Skills planning helps secure industry future


Meeting deadlines, liaising with clients and managing a successful business leaves most business owners with not enough time to keep track of national or regional economic indicators which may affect our industry and, more specifically, your business.

We cannot escape media headlines filled with news of downturns and slumps, rising and lowering interest rates, inflation and consumer confidence — all of which may have a direct impact on your existing and potential clients, your suppliers or your employees and, therefore, on the success and profitability of your business.

During periods of economic decline, whether widespread or cyclical, the construction industry is one that has, in the past, suffered, and often for a long period — boom and bust cycles in the industry are known to be around seven years in duration.

How construction businesses survive the impact of any economic downturn is not just dependent upon the financial strength of the business, but also how well they have planned for the future as regards skills.

Over the past 10 years we have been made aware of the serious skill shortages in the industry, especially when it comes to carpenters, plasterers and concrete workers. These skill shortages were a direct result of the industry taking its eye off the ball and not training sufficient numbers of apprentices.

One of the ways to alleviate skills shortages and maintain a successful business is to train employees to carry out work which will enhance the business.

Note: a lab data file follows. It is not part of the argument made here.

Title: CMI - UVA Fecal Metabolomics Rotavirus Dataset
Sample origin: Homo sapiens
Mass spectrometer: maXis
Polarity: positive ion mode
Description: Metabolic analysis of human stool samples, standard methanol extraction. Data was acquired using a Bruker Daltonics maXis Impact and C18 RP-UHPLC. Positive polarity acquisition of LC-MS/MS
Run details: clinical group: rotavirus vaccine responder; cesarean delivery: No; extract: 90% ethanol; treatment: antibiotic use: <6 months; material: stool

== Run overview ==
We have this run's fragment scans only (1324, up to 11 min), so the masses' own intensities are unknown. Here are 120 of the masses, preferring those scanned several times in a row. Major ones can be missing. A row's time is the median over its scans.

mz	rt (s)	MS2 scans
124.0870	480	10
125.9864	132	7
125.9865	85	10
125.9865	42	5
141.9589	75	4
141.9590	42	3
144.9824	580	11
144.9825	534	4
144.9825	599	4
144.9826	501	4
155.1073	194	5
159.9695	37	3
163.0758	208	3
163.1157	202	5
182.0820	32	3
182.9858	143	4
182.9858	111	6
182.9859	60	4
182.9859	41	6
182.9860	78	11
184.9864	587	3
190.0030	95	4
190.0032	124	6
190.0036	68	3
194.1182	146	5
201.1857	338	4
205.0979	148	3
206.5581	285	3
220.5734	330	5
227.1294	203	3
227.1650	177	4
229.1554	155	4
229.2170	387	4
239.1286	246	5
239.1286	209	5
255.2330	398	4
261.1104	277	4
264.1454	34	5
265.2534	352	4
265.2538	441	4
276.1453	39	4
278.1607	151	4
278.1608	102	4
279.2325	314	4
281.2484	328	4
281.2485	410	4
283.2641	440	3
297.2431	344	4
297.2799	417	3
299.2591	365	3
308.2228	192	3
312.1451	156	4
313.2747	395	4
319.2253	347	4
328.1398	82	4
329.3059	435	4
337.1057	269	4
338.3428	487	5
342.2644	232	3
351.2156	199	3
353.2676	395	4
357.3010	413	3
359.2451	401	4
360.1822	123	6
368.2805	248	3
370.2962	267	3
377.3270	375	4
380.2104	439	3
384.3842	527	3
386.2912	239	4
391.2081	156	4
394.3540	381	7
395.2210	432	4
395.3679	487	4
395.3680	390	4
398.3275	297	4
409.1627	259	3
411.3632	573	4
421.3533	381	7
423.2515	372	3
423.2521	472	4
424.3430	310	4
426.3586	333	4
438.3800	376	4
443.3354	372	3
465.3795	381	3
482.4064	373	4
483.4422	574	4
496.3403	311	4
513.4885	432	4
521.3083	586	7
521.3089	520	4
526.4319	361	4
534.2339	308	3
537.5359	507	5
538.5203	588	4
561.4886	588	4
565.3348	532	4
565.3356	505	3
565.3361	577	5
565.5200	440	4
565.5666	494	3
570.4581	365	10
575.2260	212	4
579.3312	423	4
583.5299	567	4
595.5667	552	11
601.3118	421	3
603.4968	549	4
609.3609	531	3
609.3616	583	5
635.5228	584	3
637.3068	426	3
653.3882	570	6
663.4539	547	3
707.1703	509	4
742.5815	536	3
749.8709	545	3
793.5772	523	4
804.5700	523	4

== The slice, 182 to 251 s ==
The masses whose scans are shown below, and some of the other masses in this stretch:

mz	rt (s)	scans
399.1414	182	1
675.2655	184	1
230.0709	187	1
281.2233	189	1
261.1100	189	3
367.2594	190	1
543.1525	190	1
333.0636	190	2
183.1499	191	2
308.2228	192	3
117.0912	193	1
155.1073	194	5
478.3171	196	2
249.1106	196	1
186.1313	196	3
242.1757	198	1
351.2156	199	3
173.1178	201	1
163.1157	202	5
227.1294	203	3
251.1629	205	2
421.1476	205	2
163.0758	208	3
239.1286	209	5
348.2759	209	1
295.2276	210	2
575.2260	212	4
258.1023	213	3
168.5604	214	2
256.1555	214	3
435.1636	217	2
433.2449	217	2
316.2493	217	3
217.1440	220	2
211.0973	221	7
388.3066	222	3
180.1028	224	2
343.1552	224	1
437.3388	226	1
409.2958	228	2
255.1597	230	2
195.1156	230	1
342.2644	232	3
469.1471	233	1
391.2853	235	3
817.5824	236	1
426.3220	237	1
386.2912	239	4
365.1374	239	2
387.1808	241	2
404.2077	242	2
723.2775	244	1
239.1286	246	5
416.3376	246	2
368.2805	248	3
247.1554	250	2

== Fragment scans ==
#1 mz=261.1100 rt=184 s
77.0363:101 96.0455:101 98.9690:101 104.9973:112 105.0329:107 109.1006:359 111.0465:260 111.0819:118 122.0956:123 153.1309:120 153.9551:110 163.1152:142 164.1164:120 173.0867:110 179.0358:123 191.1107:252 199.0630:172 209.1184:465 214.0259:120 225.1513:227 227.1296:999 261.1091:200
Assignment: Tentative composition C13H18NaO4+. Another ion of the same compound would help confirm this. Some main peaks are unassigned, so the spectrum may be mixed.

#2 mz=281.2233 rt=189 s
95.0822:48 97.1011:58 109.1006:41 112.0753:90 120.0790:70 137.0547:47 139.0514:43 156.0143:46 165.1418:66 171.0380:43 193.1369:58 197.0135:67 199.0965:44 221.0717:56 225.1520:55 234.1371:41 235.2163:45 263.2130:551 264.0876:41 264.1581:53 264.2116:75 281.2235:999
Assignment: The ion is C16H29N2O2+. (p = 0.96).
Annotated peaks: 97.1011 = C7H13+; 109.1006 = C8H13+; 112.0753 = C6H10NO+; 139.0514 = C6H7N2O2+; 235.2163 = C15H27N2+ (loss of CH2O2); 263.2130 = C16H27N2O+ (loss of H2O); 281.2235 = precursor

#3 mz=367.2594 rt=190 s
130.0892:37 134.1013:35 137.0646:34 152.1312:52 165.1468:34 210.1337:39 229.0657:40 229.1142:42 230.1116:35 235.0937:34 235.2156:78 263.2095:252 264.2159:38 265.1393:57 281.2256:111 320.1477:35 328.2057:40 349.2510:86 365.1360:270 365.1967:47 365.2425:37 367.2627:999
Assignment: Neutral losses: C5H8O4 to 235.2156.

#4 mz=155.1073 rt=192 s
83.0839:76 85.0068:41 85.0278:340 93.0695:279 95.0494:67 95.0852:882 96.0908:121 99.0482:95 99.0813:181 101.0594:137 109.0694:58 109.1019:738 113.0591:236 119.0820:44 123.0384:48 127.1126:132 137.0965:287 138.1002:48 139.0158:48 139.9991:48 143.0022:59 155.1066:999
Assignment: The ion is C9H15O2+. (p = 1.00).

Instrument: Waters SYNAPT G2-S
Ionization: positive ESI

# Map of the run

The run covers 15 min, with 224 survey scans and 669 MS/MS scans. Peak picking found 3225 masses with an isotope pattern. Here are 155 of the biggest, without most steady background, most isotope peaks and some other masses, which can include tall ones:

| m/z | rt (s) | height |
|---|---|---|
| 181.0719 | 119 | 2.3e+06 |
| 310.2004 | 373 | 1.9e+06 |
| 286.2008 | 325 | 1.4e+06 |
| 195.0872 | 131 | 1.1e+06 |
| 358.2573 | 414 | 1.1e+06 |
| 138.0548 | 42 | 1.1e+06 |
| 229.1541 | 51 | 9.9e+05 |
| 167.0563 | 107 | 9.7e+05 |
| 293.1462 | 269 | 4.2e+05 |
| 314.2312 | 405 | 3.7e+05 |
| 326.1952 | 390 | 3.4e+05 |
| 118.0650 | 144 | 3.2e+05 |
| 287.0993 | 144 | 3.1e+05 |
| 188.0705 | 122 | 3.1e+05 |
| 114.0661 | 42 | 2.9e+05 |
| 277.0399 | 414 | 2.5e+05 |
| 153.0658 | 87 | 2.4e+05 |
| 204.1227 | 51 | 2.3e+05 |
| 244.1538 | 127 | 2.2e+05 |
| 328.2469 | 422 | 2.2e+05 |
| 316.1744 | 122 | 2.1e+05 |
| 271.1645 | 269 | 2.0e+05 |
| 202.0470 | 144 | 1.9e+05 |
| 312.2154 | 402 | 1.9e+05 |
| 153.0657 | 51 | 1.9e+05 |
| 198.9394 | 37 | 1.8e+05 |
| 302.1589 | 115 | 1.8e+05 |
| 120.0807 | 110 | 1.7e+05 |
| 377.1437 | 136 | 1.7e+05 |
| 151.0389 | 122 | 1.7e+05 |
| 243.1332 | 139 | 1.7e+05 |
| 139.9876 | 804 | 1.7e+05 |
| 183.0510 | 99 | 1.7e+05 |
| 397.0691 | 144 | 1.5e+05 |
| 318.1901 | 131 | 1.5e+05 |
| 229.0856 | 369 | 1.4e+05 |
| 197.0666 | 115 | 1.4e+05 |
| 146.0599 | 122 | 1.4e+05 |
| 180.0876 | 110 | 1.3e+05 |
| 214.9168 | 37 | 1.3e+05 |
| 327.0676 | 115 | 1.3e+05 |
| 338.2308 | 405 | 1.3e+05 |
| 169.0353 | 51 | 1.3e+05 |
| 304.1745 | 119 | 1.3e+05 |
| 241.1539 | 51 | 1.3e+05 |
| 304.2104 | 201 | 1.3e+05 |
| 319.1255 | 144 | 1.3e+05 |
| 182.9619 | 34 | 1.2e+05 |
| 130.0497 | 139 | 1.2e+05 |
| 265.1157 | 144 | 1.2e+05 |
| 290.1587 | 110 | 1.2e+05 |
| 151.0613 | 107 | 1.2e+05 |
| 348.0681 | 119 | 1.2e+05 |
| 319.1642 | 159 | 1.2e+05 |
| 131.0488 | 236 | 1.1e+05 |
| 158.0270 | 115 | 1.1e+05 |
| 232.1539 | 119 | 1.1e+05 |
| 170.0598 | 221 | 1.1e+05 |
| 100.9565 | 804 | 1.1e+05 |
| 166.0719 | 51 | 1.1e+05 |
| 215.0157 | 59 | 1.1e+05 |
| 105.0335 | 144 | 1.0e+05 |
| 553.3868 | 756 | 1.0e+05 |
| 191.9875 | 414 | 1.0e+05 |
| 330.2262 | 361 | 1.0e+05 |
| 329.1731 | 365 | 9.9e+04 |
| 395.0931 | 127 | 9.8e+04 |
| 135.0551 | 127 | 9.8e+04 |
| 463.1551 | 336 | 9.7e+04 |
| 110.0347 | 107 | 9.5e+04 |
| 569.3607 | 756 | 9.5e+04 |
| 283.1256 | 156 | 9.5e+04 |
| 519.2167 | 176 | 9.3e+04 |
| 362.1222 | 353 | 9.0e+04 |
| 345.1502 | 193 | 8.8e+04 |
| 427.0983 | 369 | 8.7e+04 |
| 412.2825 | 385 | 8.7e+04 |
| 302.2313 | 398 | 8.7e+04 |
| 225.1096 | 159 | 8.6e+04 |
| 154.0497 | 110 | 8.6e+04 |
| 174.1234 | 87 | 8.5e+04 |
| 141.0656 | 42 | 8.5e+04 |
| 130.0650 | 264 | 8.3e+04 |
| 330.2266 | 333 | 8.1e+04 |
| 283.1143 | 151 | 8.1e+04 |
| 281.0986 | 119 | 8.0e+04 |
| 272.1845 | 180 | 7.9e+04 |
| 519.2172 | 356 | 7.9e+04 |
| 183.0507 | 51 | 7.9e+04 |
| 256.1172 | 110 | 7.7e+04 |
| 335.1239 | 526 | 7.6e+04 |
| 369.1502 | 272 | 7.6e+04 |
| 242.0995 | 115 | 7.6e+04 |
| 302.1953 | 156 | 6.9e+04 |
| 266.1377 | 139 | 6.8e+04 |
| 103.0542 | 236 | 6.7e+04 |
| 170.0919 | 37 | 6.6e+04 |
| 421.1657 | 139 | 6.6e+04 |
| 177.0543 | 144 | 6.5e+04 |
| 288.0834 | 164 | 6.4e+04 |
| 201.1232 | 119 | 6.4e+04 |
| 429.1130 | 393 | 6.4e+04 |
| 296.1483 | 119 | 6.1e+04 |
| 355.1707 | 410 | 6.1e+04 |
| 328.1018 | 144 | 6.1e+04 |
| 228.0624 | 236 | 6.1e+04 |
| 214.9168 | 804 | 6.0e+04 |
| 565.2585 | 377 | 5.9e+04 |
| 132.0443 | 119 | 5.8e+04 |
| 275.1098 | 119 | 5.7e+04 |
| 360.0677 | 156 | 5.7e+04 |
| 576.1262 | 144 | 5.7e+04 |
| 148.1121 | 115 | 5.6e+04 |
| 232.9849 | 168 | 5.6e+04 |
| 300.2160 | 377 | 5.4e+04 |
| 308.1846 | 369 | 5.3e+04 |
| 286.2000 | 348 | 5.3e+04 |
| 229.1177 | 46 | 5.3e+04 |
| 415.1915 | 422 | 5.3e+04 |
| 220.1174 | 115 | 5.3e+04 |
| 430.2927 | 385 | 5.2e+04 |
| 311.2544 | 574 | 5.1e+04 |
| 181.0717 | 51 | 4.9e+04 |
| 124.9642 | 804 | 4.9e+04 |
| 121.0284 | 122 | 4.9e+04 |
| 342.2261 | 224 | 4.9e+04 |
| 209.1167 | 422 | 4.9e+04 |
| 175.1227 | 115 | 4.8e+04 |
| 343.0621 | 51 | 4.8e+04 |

During the past five years, the construction industry has been attempting to rectify the skills shortage by increasing the number of apprentices in training. Unfortunately, this positive increase still leaves us with a significant gap.

In years to come the number of skilled people available to work in the industry will be negatively impacted by the ageing workforce retiring. There will be fewer numbers of school leavers available to enter the industry and, in addition to that, the sector is competing in a global market with other countries with similar shortages.

While on the surface some people may suggest that immigration is a solution, we will not be able to rely on immigration policies to assist in filling the gaps.
The benefits of workplace training for employees are well documented. Training enables staff to gain formal recognition of their skills with a qualification that is designed to meet industry needs. This ensures the skills learnt are those that are relevant and beneficial to the workplace.

Training an apprentice takes time and commitment, but it can also bring rewards and benefits to the business, including getting the right mix of skills, improving staff retention, and an increase in productivity and improvement in the financial outcomes of the business.

Training (specifically workplace training) during the harder times can also assist in ensuring the security and growth of your business.
The construction industry embraces new technology readily. Builders ensure they are familiar with new legislation and are becoming more educated and knowledgeable about sustainable building — all positive actions.

But to ensure the long-term viability and success of the construction sectors, business owners also need to commit to future-proofing the skills of the industry, and that is going to require the continued training of apprentices.

If you would like to know more about employing apprentices and workplace training, call the BCITO on 0800 422 486.